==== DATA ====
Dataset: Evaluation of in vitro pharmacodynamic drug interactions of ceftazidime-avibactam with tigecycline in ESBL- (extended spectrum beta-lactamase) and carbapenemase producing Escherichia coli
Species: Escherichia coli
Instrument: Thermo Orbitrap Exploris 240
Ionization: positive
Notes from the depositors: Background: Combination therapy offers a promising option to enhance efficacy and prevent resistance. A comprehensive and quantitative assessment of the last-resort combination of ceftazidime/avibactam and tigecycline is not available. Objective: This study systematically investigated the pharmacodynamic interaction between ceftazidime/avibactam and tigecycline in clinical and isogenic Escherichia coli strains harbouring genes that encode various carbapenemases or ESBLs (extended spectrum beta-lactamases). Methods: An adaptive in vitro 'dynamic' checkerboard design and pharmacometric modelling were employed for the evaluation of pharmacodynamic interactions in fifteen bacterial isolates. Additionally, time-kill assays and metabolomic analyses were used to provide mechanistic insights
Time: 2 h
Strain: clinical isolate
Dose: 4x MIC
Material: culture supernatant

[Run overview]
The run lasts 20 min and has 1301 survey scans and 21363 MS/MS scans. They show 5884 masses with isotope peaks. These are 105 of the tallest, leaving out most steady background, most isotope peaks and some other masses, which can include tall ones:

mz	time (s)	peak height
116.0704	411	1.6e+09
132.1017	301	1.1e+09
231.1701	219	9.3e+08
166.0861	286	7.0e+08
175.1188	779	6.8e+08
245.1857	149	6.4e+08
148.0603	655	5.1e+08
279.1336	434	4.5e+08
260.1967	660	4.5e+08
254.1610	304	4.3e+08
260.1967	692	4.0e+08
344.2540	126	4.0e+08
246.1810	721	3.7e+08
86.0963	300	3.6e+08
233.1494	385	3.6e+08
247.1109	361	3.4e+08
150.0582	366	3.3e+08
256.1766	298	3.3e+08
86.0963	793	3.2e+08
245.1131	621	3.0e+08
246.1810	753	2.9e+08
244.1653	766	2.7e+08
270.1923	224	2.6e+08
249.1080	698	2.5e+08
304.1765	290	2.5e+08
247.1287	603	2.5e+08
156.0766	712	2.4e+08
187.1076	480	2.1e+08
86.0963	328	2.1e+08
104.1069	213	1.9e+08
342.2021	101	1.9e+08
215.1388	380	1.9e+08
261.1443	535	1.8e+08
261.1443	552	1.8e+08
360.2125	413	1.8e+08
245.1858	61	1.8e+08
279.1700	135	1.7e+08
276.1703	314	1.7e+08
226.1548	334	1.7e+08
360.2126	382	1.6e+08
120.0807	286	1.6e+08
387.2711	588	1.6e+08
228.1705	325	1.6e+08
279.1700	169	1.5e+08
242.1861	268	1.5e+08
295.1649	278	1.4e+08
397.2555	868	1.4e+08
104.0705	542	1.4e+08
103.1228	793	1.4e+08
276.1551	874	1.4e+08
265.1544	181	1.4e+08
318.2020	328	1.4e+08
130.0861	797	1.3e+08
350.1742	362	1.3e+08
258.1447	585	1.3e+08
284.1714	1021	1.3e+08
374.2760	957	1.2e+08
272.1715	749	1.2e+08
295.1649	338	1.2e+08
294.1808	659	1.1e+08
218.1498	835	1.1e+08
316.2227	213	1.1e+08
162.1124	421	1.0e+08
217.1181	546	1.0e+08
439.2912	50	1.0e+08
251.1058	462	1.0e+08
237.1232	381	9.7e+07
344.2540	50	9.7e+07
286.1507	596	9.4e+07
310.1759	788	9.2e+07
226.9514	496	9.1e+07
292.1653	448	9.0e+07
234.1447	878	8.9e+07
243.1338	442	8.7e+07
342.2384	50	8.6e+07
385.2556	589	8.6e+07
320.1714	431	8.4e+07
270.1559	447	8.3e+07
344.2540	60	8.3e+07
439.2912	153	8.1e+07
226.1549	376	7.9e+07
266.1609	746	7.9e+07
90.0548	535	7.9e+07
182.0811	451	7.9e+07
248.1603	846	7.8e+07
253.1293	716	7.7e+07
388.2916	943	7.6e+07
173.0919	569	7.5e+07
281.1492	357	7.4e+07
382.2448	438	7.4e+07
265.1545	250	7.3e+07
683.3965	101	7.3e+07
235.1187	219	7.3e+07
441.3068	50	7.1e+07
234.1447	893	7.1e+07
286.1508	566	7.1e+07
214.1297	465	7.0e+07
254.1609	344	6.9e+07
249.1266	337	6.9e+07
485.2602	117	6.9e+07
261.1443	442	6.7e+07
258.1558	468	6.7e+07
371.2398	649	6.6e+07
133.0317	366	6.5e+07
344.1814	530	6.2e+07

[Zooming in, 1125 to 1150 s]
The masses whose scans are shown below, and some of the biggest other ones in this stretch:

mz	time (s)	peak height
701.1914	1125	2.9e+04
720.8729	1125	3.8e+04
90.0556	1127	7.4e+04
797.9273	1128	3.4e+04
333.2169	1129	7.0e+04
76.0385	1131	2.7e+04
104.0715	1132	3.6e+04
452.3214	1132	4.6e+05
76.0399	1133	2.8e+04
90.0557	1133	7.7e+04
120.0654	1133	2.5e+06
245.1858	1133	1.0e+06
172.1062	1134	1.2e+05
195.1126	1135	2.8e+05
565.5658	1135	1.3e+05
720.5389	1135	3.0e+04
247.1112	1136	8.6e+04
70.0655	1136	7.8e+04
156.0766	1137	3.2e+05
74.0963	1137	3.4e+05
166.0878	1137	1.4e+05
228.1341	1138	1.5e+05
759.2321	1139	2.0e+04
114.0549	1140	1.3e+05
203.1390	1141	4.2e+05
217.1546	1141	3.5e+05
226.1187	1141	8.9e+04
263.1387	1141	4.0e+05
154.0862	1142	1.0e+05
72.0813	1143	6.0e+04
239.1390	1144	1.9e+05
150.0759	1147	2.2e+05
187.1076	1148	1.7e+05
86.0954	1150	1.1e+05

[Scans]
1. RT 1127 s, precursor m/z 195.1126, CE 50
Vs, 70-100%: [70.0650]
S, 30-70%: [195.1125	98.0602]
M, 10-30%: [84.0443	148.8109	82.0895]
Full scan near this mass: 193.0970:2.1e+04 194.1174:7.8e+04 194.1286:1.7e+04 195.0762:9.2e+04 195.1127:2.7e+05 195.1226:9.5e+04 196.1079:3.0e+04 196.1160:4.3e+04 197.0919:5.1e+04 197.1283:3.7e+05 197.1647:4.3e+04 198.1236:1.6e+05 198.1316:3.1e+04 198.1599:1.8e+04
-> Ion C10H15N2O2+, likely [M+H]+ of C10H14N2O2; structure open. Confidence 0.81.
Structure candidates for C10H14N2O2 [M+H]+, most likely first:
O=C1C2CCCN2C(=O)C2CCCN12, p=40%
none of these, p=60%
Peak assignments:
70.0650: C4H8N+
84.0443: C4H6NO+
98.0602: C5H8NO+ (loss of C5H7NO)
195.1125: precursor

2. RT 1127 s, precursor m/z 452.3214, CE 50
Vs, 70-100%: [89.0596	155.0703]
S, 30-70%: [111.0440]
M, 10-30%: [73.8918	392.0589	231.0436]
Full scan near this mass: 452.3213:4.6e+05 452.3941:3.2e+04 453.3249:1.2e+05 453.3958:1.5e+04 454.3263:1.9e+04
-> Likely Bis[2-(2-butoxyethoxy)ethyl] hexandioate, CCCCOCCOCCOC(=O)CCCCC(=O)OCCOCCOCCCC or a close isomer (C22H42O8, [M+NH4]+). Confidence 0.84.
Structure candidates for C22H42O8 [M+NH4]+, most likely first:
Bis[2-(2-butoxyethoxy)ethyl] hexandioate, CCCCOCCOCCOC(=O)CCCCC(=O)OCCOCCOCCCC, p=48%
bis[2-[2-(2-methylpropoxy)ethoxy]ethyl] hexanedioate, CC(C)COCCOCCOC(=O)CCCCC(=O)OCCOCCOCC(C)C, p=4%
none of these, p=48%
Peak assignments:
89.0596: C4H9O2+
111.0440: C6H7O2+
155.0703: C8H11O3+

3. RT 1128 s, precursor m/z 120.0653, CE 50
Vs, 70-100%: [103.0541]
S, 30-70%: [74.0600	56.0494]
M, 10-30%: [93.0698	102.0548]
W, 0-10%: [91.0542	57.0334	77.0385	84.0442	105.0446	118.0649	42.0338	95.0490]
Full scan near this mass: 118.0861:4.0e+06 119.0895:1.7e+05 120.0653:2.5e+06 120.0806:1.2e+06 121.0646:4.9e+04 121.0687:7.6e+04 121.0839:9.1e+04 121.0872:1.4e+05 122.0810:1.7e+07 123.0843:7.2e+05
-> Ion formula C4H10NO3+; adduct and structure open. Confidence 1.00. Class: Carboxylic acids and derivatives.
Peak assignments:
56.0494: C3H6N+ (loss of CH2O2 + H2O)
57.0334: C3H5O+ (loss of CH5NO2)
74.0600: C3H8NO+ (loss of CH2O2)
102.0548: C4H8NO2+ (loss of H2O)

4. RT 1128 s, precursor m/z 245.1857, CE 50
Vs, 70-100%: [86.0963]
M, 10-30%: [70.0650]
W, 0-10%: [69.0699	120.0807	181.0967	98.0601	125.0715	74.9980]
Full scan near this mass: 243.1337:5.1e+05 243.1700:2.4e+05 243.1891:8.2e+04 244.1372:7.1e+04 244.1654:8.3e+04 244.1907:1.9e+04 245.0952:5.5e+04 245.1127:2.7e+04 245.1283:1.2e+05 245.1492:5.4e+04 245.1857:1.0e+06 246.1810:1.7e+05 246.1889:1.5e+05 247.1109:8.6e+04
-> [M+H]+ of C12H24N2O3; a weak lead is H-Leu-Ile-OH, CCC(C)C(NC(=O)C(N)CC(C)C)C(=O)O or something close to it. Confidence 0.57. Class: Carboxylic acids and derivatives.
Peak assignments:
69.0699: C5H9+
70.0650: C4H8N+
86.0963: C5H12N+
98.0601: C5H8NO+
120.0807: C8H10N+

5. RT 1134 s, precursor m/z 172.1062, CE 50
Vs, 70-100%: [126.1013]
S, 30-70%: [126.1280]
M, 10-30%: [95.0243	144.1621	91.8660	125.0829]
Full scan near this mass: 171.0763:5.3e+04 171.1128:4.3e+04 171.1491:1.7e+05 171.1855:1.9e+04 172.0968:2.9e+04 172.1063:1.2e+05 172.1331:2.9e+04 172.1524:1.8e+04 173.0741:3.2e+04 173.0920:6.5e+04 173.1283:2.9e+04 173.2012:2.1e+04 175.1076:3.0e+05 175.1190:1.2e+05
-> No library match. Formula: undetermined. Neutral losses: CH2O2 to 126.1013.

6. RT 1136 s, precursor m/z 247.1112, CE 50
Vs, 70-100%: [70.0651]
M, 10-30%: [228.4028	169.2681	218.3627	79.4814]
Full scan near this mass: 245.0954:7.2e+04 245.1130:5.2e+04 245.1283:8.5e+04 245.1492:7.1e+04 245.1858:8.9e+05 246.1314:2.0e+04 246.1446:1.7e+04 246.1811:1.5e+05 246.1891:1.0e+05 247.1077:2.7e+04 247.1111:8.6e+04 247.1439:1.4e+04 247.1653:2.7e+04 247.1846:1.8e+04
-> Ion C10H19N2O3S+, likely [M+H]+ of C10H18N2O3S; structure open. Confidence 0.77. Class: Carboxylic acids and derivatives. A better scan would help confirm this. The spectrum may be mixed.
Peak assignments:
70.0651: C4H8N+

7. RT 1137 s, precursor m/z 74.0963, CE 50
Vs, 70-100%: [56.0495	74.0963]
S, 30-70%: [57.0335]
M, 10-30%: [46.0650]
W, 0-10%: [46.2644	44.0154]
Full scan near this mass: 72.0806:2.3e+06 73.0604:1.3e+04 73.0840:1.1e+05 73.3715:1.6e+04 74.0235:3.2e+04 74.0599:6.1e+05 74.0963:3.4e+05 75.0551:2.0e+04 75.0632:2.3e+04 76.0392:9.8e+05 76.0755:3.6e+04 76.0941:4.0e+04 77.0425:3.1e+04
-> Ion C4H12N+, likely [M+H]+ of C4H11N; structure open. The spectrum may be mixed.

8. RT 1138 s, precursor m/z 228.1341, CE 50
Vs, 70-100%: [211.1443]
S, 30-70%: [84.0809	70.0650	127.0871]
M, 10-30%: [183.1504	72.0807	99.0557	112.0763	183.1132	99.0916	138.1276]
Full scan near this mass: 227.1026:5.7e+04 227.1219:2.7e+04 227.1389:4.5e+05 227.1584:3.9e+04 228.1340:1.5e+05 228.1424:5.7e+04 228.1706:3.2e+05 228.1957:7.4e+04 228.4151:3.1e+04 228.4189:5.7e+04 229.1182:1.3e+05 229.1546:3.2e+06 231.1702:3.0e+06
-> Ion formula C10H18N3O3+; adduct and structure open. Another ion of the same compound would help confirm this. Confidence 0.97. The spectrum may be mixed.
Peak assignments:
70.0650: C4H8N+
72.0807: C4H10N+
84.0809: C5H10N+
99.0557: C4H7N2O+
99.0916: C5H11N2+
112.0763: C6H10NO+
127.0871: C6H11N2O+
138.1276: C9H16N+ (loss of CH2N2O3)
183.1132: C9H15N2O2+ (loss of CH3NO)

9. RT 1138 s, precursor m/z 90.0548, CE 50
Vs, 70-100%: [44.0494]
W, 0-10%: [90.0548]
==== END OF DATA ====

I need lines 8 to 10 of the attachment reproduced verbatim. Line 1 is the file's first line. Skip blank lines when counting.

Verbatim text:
Dose: 4x MIC
Material: culture supernatant

[Run overview]